And as is the case with other types of chronic disease like type 2 diabetes and autoimmunity, preventative measures are much less costly and more convenient than most treatment interventions that occur after your doctor has already identified a problem. 

That said, if you have heart disease, all the more reason to live a heart-healthy life to support the function and vitality of your cardiovascular system.

So what would an integrative doctor recommend to keep your heart healthy that you can start right now? We’ll focus on three main categories of lowering your risk

  • Food and diet recommendations
  • Lifestyle factors
  • Early testing and detection methods

Then, you’ll learn what role cholesterol plays and nutrients you can increase to make sure your heart can keep performing its best, even as you age.

Heart Healthy Diet Rules

Eat whole, fiber-rich foods. 

Nutrient-dense whole foods like vegetables, nuts and seeds, minimally processed grains such as quinoa, oats, and flax help to provide your body with the fiber and phytonutrients it needs to keep cholesterol metabolism functioning optimally.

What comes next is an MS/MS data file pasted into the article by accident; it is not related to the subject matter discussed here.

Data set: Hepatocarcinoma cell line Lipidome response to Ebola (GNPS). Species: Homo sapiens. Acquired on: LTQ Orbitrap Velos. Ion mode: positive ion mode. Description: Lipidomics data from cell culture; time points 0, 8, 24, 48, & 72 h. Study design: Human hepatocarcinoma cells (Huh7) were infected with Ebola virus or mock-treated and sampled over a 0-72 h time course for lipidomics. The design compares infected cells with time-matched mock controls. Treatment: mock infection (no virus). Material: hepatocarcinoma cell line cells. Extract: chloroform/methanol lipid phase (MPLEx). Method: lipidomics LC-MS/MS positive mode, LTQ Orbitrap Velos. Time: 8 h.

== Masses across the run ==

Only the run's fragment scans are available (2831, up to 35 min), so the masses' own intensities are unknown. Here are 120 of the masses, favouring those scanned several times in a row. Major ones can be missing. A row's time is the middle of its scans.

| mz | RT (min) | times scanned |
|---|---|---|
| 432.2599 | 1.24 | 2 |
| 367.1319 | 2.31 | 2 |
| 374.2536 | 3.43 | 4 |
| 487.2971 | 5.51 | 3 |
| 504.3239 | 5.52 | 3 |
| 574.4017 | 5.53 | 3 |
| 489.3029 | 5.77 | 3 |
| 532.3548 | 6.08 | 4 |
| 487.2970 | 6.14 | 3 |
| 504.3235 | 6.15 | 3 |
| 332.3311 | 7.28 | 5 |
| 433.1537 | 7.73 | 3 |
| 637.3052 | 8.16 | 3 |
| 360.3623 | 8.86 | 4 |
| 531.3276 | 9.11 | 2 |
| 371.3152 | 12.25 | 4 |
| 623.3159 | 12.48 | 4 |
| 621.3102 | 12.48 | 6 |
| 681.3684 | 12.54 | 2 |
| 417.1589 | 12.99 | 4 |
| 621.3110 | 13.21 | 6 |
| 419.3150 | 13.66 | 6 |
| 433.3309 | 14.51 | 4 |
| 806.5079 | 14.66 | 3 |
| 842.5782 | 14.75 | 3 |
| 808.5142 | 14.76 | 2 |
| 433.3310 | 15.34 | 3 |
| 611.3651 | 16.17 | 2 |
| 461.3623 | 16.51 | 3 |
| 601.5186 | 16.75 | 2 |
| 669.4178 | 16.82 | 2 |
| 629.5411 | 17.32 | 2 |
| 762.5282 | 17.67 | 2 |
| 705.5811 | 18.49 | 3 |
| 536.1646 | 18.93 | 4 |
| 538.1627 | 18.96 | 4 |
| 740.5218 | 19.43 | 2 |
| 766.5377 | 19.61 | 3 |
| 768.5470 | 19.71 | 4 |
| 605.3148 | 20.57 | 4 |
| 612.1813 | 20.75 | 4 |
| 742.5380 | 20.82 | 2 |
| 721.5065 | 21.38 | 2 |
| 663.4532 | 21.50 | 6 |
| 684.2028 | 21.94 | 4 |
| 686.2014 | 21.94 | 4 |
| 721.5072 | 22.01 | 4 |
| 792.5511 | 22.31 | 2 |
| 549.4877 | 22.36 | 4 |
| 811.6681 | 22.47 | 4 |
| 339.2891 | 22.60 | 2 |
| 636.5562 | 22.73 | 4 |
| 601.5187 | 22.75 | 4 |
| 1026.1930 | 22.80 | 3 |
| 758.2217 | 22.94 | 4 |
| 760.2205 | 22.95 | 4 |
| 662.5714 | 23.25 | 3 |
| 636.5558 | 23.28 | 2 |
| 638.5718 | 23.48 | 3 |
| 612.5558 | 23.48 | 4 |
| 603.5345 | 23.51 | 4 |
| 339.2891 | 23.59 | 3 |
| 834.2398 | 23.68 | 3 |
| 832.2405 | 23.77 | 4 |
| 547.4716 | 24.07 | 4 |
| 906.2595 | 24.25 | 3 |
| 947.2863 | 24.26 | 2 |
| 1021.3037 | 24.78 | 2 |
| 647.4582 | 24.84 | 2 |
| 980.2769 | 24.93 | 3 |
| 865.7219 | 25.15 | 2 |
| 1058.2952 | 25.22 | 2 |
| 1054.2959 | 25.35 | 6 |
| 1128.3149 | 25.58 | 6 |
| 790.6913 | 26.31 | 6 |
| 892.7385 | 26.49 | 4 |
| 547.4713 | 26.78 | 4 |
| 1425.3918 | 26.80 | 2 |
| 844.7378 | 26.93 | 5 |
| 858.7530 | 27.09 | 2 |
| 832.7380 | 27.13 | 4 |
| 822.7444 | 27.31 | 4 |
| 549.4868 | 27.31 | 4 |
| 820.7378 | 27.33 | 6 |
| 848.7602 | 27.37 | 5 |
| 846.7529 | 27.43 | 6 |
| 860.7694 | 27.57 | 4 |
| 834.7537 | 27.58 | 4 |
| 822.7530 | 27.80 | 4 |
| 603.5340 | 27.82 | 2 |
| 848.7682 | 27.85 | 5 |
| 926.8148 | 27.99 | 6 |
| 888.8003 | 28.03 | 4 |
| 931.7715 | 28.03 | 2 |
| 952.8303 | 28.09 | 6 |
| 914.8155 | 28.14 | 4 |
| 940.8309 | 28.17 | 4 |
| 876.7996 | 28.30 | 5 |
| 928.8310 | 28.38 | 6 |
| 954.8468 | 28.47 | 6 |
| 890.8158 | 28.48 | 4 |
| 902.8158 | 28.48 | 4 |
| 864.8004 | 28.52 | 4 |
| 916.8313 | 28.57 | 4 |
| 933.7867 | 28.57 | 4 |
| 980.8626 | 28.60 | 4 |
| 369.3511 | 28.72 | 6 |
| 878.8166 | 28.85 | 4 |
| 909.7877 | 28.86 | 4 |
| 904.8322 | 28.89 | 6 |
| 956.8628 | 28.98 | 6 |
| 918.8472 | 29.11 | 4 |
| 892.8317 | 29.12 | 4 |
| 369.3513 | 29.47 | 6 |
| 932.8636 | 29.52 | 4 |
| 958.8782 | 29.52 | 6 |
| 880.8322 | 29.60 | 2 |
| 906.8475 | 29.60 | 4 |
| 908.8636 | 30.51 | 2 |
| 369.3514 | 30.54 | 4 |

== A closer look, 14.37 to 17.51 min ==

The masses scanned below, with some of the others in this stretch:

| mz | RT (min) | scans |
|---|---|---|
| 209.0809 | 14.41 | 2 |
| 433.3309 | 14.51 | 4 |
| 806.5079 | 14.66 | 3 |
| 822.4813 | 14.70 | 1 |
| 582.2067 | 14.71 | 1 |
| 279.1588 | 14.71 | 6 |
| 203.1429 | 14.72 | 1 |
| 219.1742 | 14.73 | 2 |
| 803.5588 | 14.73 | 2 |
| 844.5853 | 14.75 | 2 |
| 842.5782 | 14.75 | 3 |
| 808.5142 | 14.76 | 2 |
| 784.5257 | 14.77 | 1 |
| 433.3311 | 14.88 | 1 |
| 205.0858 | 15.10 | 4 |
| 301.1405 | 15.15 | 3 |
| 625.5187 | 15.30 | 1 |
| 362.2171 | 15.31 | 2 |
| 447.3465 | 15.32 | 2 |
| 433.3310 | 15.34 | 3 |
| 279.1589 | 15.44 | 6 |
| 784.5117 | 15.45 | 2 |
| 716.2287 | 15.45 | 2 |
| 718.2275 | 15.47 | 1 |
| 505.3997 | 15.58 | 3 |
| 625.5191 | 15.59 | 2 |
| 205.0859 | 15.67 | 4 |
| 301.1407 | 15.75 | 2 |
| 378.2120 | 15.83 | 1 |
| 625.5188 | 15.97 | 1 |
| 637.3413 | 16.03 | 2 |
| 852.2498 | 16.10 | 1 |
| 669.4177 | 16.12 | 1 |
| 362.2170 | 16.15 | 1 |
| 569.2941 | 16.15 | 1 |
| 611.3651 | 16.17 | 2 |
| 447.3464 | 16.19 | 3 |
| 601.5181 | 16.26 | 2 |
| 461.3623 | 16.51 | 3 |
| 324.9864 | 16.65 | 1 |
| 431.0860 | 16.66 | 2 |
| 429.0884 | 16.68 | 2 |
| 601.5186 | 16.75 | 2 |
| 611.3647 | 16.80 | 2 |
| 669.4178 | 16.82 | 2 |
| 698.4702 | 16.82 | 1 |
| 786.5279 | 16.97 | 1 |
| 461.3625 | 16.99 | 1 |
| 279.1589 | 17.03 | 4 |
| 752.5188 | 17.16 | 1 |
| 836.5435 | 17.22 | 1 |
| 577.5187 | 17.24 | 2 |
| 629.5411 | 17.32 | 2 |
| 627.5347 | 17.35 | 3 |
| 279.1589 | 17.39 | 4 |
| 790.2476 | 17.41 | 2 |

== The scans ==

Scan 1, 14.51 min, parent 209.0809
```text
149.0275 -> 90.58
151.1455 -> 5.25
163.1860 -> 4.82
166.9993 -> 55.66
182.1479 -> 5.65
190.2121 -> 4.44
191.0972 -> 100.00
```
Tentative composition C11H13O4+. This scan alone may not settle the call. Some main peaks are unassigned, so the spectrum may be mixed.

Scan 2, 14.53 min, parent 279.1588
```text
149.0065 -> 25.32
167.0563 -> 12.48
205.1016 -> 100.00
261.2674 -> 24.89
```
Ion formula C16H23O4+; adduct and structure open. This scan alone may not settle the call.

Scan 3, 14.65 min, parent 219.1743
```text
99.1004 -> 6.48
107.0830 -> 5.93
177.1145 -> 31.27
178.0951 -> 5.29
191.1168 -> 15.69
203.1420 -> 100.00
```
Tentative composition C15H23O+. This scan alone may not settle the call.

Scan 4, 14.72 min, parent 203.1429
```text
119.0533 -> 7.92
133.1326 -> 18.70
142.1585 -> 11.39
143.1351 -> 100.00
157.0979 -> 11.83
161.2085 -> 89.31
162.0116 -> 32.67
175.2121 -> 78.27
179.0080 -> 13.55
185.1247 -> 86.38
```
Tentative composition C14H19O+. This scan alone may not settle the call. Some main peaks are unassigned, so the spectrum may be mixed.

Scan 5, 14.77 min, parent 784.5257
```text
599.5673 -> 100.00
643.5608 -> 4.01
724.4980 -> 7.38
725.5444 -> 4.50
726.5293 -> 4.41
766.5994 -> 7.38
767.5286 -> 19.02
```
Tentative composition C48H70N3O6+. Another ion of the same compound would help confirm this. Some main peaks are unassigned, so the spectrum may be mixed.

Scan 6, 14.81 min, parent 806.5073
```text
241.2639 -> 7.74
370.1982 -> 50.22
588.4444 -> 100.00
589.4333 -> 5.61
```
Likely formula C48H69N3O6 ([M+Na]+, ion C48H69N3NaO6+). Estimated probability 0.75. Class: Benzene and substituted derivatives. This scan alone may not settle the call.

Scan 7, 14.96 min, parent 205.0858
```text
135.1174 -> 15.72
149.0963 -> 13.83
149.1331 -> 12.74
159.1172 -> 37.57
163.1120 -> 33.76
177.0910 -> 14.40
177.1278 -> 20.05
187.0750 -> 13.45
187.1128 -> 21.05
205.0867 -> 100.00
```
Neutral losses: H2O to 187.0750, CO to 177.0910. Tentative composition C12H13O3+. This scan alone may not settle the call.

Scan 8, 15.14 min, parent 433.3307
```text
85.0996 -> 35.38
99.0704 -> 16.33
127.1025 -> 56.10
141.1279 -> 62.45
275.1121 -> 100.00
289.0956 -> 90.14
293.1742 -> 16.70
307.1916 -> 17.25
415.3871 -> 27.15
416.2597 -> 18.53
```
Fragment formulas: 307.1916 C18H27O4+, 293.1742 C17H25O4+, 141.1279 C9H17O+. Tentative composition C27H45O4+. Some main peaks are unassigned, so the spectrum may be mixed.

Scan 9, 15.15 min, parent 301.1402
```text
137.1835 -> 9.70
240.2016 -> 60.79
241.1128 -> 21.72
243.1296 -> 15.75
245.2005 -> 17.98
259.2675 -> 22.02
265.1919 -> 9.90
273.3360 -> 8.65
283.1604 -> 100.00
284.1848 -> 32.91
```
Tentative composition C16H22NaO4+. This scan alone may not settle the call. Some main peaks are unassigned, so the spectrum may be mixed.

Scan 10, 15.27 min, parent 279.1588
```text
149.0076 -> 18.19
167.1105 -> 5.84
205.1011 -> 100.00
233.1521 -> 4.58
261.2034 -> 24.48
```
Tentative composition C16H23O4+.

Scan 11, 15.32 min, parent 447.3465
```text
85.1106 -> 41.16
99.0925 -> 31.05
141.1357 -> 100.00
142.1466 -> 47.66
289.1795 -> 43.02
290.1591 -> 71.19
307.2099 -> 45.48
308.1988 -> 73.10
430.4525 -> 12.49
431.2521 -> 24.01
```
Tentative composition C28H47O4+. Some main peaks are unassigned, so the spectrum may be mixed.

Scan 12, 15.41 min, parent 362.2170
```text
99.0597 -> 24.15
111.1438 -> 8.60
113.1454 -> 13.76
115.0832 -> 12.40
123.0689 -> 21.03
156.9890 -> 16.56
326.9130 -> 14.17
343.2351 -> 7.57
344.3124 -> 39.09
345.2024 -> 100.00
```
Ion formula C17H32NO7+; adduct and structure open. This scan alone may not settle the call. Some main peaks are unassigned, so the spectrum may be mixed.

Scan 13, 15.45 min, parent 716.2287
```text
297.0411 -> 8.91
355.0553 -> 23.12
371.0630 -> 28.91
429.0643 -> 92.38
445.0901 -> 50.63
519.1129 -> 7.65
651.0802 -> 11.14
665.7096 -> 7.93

Fiber helps transport excess cholesterol out of the body through your stool. Fiber also fuels healthy gut bacteria, which help your body make nutrients and keep inflammation to a minimum.

Reduce (or eliminate) processed grains and sugar. 

Excess sugars and carbohydrates in the diet promote insulin resistance and blood sugar imbalance, which can result in fatty deposits in the blood (known as triglycerides) and an unhealthy ratio of HDL cholesterol to triglycerides.

Eat more omega-3s and healthy fats. 

Omega-3 fats from fatty fish like salmon, mackerel, and sardines modulate inflammation within the body and have been shown to support healthy levels of triglycerides (2).

Need to restock your omega-3 supplement? Browse the CentreSpringMD selection here.

Limit refined grains and vegetable oils

A diet high in processed grains like white flour, and vegetable oils, sugar, and high-fructose corn syrup lead to increased inflammation in the body and higher cholesterol levels.

Limit red meat to twice per week, and when you do consume animal products, choose grass-fed or pasture-raised. Grass-fed beef has been shown to have higher levels of omega-3 fats, plus vitamins A and E (3).

Lifestyle Changes to Lower Cardiovascular Disease Risk

Avoid smoking and don’t drink to excess

Smoking decreases blood flow and oxygen capacity in the blood, and drinking to excess can raise blood pressure and weaken the heart muscle over time.

Manage stress levels.

High blood pressure, systemic inflammation, and heart health are all negatively affected by high-stress levels. Take inventory of your capacity to meet the demands of your daily life and make a conscious effort to incorporate activities that benefit your wellbeing, happiness, and relaxation.